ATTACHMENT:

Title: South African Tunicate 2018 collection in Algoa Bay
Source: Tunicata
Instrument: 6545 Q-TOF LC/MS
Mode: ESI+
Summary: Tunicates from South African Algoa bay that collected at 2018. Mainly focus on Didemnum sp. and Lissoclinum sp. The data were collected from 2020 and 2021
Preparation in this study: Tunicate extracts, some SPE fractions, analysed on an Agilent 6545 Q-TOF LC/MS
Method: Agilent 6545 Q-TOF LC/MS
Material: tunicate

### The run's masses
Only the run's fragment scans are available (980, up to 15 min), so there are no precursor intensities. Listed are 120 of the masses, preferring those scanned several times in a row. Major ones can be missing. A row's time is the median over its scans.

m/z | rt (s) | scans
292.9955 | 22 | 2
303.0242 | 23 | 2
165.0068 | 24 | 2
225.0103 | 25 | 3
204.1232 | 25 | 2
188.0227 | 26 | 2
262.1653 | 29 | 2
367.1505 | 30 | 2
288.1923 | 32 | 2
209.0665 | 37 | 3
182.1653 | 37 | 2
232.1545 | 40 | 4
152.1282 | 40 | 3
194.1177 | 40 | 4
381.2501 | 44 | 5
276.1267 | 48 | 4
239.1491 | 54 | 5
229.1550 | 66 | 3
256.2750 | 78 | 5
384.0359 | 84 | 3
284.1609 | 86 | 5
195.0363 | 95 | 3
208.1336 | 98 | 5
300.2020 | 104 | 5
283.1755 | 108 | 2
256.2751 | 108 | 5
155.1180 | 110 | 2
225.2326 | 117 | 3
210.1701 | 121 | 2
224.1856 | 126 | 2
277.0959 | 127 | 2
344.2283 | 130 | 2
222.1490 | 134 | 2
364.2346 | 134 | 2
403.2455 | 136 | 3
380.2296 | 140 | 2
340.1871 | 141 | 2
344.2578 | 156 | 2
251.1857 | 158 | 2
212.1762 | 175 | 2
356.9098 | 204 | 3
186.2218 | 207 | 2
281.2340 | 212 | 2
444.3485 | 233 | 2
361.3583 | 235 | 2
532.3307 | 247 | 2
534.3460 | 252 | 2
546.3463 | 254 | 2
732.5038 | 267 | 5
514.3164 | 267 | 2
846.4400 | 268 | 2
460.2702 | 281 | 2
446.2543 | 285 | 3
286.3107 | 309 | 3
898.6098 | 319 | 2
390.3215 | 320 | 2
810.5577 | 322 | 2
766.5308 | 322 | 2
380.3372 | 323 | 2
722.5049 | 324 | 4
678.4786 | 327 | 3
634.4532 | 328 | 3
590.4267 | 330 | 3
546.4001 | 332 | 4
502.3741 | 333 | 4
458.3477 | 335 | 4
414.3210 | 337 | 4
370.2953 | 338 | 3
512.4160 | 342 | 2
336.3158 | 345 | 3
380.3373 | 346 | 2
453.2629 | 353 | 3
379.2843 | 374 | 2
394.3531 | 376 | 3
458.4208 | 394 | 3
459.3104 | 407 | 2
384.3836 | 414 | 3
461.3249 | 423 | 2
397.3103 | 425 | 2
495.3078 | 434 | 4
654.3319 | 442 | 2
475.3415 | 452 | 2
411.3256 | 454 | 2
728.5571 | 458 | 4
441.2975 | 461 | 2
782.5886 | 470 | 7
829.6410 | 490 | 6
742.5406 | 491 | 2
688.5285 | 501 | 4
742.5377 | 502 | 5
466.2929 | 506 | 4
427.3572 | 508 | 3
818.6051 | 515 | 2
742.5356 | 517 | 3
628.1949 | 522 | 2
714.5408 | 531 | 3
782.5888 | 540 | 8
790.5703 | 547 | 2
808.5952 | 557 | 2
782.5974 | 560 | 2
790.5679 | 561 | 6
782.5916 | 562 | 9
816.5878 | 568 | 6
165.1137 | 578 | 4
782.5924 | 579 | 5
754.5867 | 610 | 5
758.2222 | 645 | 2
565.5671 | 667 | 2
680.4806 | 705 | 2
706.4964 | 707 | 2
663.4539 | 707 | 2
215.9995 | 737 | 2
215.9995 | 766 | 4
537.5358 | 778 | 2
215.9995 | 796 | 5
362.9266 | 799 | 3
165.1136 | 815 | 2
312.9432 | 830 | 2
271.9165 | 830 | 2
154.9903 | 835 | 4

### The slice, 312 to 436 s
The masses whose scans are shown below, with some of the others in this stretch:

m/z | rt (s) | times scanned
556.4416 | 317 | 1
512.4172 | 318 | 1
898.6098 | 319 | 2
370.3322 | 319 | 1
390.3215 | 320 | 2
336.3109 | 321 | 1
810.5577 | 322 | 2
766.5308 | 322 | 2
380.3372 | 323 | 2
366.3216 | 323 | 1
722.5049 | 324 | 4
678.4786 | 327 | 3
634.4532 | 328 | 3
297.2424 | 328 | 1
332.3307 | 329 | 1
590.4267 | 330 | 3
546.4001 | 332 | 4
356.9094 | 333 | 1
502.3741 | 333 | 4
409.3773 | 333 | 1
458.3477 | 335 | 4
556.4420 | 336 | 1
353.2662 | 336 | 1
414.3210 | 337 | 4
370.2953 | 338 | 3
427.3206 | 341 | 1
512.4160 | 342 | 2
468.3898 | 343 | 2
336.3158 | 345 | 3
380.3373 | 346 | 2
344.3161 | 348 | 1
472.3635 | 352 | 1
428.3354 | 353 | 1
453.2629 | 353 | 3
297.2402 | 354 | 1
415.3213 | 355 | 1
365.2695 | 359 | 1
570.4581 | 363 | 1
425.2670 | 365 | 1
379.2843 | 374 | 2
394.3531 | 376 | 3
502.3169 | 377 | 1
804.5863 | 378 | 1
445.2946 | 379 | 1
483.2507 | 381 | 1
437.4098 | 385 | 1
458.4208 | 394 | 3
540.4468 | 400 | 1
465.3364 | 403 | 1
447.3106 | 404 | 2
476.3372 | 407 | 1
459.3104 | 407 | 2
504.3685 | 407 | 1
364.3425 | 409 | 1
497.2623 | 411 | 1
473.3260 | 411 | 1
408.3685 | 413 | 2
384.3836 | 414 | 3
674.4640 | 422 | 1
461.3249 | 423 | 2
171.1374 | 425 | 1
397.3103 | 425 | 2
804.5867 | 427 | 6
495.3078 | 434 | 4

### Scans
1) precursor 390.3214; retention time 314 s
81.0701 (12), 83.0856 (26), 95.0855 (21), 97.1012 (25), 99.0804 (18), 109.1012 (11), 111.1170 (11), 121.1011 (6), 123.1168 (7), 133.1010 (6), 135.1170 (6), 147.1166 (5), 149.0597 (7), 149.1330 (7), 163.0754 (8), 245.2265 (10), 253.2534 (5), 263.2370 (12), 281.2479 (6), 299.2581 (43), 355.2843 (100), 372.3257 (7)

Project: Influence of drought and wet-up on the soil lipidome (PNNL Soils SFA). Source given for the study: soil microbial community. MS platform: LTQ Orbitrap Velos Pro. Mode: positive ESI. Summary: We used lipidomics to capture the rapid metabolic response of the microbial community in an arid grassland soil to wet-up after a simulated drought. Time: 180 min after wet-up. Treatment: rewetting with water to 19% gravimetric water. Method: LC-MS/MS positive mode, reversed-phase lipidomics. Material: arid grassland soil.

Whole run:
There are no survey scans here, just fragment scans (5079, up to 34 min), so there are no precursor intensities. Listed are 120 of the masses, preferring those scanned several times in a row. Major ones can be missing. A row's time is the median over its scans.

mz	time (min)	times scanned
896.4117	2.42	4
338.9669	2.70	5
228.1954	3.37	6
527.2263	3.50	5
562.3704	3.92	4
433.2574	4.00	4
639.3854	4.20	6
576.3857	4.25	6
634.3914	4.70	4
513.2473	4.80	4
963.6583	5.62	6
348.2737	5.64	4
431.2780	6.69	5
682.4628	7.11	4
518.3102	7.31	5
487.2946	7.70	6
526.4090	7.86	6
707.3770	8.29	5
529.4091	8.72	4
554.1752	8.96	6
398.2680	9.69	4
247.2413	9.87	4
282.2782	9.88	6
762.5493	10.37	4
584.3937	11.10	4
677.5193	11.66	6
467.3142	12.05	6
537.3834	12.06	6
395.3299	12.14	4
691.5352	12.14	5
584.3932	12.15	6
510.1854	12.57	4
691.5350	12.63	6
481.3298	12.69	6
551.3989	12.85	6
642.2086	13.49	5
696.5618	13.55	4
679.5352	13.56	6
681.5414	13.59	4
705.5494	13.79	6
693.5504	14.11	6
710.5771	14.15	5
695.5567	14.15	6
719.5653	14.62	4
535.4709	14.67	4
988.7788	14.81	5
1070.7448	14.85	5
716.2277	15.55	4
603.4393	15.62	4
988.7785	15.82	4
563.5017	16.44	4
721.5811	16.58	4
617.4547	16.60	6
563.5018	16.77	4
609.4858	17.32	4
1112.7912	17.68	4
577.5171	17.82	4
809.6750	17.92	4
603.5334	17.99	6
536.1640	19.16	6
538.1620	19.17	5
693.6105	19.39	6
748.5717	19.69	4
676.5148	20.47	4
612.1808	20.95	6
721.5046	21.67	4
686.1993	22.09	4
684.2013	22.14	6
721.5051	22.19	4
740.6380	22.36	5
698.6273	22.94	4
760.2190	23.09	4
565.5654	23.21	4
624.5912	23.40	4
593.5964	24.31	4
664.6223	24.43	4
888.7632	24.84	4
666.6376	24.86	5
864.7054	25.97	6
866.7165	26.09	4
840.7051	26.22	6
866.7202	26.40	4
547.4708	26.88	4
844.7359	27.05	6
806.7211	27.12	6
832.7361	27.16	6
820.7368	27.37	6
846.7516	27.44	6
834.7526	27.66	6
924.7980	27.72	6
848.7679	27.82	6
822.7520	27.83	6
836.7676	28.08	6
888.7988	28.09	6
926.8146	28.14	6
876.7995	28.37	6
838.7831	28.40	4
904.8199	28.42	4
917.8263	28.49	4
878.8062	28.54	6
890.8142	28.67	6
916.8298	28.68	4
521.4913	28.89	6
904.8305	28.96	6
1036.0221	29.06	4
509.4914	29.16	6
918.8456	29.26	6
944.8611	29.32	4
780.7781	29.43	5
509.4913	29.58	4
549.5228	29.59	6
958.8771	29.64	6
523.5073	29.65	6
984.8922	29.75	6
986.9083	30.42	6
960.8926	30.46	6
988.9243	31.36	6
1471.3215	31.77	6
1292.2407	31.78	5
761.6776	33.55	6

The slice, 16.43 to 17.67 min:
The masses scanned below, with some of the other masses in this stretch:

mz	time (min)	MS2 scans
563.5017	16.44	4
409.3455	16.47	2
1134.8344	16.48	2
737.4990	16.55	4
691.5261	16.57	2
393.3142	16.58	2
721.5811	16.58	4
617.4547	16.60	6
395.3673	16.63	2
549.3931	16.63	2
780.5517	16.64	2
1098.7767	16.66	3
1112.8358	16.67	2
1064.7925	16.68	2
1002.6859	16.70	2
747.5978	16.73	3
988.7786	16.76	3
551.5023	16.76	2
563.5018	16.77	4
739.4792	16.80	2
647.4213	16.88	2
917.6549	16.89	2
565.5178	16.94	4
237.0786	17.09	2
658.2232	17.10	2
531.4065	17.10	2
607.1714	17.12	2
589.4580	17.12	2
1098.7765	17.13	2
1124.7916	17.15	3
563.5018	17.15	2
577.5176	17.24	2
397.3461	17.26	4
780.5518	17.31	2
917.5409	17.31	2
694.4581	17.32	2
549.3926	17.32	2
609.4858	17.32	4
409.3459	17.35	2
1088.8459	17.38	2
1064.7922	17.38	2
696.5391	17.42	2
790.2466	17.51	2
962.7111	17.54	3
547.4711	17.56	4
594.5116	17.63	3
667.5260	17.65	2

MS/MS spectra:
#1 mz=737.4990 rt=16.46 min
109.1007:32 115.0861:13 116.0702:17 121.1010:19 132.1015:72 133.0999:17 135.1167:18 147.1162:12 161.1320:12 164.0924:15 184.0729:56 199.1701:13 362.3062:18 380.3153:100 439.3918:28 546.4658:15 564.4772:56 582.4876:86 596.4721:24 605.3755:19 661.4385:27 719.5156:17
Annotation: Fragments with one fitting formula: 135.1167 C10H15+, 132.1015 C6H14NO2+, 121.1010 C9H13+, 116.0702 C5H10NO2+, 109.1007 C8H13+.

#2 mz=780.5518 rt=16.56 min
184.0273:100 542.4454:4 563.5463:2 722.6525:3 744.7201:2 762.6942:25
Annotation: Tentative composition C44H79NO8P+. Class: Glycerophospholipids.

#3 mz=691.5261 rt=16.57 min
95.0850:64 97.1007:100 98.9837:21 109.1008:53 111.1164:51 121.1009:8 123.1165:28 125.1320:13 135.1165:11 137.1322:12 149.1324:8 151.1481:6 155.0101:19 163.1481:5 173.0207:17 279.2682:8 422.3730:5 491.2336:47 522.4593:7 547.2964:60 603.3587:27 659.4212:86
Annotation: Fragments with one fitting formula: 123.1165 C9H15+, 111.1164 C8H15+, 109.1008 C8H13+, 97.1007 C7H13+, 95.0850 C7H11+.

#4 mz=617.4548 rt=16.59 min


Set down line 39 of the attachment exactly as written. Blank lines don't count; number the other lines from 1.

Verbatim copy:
225.2326 | 117 | 3